Coconut Sauce
1 (14 oz) can coconut milk (light, or regular, or a mix)
2 tsp cornstarch
2” piece of ginger, grated
¼ cup thinly sliced shallots (or red onion)
½ cup chicken stock
¼ tsp chili powder
Zest & juice of 1 lime
1 tsp honey/brown sugar (optional)
¼ tsp garam masala

Whisk ¼ cup of coconut milk with the cornstarch in a small bowl.  Reserve.

Saute the ginger and shallots in a little vegetable oil until fragrant.  Add the chili powder and garam masala and cook for 30 seconds.  Add the remaining coconut milk and chicken stock.  Bring to a simmer, then whisk in the coconut milk-cornstarch slurry.  Cook over a low heat until slightly thickened.  Whisk in the lime zest and juice and season to taste (will take a fair amount of salt – up to ½ tsp).

Braise
Preheat oven to 400.

Arrange the meatballs in a lightly greased baking dish and roast for 15 minutes*.

Reduce the oven heat to 350.

Pour the coconut sauce over the meatballs and bake for another 15-20 minutes, or until sauce is bubbling and meatballs are tender.

* 1 ½ lb of ground turkey netted me 25 meatballs, which I could just squeeze into a 9×13 pan.  I actually own a roasting pan that is basically the size of my oven (it lives on top of my fridge because I don’t have a cupboard big enough to house it), so if I wanted to make this in bulk I could, but I suspect that most people do not own roasting pans this size.  You could, in that case, roast the meatballs on a baking tray and then transfer them to a casserole dish and pour the sauce over to finish cooking – once the meatballs have baked for 15 minutes they are firm enough that jumbling them over each other won’t break them up, and as long as they’re covered by sauce they’ll do the braising thing they’re supposed to do.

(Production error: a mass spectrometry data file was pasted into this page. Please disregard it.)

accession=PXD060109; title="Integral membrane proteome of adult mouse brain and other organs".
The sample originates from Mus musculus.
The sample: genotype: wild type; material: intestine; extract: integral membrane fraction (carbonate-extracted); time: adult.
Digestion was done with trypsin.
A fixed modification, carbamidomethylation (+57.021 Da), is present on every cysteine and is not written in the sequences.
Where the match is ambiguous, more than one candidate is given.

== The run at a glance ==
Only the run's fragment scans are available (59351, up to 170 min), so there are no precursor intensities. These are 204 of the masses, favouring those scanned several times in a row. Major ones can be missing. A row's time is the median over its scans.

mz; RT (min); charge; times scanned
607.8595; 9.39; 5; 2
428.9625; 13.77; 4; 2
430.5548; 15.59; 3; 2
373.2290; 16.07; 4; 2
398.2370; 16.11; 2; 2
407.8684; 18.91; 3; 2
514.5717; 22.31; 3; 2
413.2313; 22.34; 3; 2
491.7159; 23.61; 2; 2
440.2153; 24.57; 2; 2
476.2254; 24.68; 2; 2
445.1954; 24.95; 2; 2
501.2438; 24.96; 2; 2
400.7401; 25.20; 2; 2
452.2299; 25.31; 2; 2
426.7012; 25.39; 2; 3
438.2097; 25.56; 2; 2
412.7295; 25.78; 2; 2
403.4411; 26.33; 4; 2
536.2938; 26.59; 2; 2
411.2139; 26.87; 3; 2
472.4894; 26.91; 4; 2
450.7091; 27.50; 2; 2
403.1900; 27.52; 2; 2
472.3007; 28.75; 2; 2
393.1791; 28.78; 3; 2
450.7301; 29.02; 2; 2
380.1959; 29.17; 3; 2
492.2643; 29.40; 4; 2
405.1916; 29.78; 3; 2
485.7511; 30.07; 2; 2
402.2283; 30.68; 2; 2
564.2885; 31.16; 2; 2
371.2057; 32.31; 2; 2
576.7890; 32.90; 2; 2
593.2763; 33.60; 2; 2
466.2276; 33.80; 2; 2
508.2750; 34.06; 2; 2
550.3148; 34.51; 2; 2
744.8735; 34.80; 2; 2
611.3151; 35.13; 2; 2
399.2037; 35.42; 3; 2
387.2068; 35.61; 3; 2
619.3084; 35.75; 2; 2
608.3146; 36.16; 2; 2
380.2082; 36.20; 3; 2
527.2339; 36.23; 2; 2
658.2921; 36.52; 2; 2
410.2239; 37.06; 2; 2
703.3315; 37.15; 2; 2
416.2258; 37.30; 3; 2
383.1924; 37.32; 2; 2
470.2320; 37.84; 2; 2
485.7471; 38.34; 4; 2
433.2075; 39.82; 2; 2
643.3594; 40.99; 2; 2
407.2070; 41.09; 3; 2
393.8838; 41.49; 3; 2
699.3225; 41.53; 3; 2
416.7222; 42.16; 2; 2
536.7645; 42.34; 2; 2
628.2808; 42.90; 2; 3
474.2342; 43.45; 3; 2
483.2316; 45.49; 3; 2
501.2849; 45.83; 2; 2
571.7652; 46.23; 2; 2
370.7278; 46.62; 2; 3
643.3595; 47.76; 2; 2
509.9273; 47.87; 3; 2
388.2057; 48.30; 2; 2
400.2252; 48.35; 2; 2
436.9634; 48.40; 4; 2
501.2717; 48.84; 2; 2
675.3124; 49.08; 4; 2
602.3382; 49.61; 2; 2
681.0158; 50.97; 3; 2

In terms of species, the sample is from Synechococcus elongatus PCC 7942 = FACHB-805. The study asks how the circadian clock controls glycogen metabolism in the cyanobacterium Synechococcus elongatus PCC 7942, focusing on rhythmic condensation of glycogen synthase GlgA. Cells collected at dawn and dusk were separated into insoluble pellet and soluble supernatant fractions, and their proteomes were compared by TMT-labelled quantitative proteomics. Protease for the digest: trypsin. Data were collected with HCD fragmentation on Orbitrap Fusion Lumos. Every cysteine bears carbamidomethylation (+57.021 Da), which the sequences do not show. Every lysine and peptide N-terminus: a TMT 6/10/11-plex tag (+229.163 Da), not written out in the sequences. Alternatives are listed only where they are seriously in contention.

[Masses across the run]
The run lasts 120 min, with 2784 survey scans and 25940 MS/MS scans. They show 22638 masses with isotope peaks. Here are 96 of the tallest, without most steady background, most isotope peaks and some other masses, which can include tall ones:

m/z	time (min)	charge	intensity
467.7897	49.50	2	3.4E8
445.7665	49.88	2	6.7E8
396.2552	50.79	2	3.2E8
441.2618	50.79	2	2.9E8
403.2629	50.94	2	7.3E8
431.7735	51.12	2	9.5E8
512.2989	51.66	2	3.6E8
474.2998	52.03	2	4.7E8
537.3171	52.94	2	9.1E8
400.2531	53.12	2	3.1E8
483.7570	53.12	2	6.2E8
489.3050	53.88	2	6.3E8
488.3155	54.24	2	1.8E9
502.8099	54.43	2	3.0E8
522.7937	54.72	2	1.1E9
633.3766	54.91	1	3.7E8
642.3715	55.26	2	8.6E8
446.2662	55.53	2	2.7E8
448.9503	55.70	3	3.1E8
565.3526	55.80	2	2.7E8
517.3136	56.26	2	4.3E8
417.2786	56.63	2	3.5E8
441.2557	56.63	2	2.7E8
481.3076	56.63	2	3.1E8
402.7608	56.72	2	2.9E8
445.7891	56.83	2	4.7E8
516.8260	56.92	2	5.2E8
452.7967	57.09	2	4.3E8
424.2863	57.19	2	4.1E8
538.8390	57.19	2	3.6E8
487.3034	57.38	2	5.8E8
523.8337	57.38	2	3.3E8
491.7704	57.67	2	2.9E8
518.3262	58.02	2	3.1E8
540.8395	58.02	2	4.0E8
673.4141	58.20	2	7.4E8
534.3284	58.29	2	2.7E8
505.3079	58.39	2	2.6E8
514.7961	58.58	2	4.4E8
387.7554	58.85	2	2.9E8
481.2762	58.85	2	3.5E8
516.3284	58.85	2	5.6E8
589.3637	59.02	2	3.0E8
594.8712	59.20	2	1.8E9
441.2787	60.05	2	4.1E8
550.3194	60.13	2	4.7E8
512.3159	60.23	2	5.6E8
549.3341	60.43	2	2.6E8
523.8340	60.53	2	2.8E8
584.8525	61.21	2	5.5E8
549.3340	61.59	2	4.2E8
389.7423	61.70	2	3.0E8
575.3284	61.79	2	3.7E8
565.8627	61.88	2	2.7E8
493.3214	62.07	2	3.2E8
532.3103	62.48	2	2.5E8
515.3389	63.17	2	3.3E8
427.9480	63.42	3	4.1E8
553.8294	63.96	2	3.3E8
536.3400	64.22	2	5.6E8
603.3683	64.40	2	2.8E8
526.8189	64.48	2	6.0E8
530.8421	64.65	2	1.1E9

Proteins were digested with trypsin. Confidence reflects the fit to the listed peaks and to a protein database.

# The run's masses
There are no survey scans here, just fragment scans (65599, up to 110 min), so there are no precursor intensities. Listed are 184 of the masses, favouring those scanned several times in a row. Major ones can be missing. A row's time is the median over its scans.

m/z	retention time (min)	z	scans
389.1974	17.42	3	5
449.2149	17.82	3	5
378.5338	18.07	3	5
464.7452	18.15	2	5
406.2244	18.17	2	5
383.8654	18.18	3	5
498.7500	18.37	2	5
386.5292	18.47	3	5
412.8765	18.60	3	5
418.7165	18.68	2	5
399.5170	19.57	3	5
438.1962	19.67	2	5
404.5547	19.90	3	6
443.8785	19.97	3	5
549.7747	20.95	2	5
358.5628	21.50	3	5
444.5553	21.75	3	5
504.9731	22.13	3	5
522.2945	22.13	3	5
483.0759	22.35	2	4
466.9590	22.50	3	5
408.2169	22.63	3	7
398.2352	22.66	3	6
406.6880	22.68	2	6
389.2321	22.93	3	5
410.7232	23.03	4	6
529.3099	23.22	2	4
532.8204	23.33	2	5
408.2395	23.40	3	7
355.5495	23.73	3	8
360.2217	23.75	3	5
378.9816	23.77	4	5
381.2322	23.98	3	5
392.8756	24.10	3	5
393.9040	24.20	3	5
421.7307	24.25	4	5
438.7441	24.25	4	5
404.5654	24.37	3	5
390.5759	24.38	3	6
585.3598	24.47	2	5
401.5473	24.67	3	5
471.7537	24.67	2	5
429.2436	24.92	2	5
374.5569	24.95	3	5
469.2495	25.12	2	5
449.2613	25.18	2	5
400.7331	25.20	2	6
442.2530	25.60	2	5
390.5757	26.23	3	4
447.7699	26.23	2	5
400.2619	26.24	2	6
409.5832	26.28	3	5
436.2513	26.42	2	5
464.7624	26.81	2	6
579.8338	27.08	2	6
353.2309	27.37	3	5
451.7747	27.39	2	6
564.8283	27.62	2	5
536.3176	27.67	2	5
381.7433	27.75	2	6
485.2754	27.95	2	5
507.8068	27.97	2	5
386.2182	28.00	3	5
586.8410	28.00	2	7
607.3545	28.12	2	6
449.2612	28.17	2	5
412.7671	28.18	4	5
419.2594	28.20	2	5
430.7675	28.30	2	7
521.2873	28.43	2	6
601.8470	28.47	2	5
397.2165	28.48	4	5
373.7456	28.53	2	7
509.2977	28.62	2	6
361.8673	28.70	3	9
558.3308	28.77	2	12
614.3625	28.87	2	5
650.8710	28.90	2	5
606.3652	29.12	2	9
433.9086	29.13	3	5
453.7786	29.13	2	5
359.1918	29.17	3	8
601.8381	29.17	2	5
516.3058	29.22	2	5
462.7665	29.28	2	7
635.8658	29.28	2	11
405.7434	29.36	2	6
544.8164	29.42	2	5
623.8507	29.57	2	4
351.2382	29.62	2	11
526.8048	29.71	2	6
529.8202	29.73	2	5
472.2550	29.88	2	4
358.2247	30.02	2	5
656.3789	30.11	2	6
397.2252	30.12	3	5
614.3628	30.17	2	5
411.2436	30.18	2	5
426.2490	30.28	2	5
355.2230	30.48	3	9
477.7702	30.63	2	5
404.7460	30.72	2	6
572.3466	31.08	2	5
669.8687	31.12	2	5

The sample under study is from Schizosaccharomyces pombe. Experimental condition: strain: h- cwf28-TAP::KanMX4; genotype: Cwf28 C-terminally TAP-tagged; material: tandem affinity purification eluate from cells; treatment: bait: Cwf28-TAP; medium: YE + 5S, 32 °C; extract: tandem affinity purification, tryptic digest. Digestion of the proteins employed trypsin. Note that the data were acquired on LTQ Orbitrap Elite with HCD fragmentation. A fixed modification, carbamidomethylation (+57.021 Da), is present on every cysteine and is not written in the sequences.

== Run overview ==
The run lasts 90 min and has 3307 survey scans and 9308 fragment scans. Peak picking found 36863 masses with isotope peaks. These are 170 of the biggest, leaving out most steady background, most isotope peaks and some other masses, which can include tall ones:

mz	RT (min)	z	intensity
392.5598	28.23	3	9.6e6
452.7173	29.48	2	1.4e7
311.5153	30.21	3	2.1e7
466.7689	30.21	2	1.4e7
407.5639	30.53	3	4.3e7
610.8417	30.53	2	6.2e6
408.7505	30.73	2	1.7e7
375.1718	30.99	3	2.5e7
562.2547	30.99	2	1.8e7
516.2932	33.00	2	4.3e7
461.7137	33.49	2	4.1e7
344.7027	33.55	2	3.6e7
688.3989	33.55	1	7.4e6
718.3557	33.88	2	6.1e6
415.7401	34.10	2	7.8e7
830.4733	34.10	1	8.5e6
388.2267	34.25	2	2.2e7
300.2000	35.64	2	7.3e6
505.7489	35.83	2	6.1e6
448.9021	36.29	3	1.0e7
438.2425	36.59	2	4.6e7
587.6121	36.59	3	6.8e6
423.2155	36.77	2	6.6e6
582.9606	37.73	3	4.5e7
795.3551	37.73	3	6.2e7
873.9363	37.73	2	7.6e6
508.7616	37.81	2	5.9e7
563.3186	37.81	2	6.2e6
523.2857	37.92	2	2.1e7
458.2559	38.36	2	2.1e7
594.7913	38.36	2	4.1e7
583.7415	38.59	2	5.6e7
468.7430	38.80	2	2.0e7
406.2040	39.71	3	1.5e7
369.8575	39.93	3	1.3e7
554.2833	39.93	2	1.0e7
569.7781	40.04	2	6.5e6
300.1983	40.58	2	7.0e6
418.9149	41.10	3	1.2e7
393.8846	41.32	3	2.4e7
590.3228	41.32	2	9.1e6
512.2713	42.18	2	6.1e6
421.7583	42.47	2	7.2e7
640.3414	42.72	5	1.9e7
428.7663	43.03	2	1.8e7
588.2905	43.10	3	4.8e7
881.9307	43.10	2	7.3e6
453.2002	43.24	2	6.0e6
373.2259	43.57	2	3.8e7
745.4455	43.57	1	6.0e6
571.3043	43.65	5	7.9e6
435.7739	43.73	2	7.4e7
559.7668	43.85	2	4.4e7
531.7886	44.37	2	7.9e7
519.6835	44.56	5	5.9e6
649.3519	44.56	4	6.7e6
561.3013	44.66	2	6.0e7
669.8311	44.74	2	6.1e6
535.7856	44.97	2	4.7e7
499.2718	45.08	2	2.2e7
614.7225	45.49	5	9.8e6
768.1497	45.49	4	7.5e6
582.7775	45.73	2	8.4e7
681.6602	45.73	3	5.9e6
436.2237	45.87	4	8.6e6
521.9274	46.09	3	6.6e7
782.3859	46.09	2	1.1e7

Rice Noodle Salad with Tamarind Sauce


Rice noodles (figure about 1 ½ – 2 oz dry noodles/person)
Mangos, julienned or diced small
Red Peppers, diced small
Cucumbers, halved, seeded and thinly sliced on the diagonal
Mint, roughly chopped
Lime Wedges, on side for serving

Prepare rice noodles according to instructions on package (usually some variation on 3 minutes in boiling water/drain & rinse).  Toss with just enough sesame oil and lime juice to keep them from sticking together.  Allow to cool.

Toss the cooled rice noodles with the other ingredients.  Generously drizzle tamarind sauce over the top.  Serve with lime wedges and additional tamarind sauce on the side.

Tamarind Sauce
(makes ½ cup)

2 Tbsp brown sugar
6 Tbsp water
1 Tbsp lime juice
1 Tbsp tamarind concentrate
1 Tbsp soy sauce
1 clove garlic, minced
1 tsp finely slivered fresno (or other mild) chili, seeded
(optional – 1 tsp cilantro)

Combine the sugar and water in a small saucepan over medium heat and warm until the sugar dissolves.  Remove pan from heat and add lime juice, tamarind concentrate and soy sauce.  Whisk until smooth.  Allow to cool then stir in garlic, chili (and cilantro if using).  Adjust seasoning to taste – the sauce should be tangy and slightly sour.

Roasted Cabbage
(serves 4-6)
Resist the urge to make this with red cabbage.  It seems like the red cabbage will look spectacular (and it will), but it will also never get crispy.

1 head green cabbage
¼ cup vegetable oil
1 ½ Tbsp grated ginger
1 ½ tsp coriander
Juice of 1 lemon
Salt/pepper

Preheat oven to 400.

Mix the vegetable oil, ginger and coriander and lemon juice.

Slice the cabbage into ½ – ¾” thick wedges and arrange carefully on a sheet pan.  Brush each side of the cabbage wedge with the seasoned oil (you may not need all of it).  Season generously with salt and pepper.

Roast for 25-30 minutes, turning once (carefully), or until cabbage is crispy and tender.

Kale Salad with Peanut Dressing

Recipe previously given:  Oscars 2012

Advertisements

Leave a Reply

Fill in your details below or click an icon to log in:

WordPress.com Logo

You are commenting using your WordPress.com account. Log Out / Change )

Twitter picture

You are commenting using your Twitter account. Log Out / Change )

Facebook photo

You are commenting using your Facebook account. Log Out / Change )

Google+ photo

You are commenting using your Google+ account. Log Out / Change )

Connecting to %s

%d bloggers like this: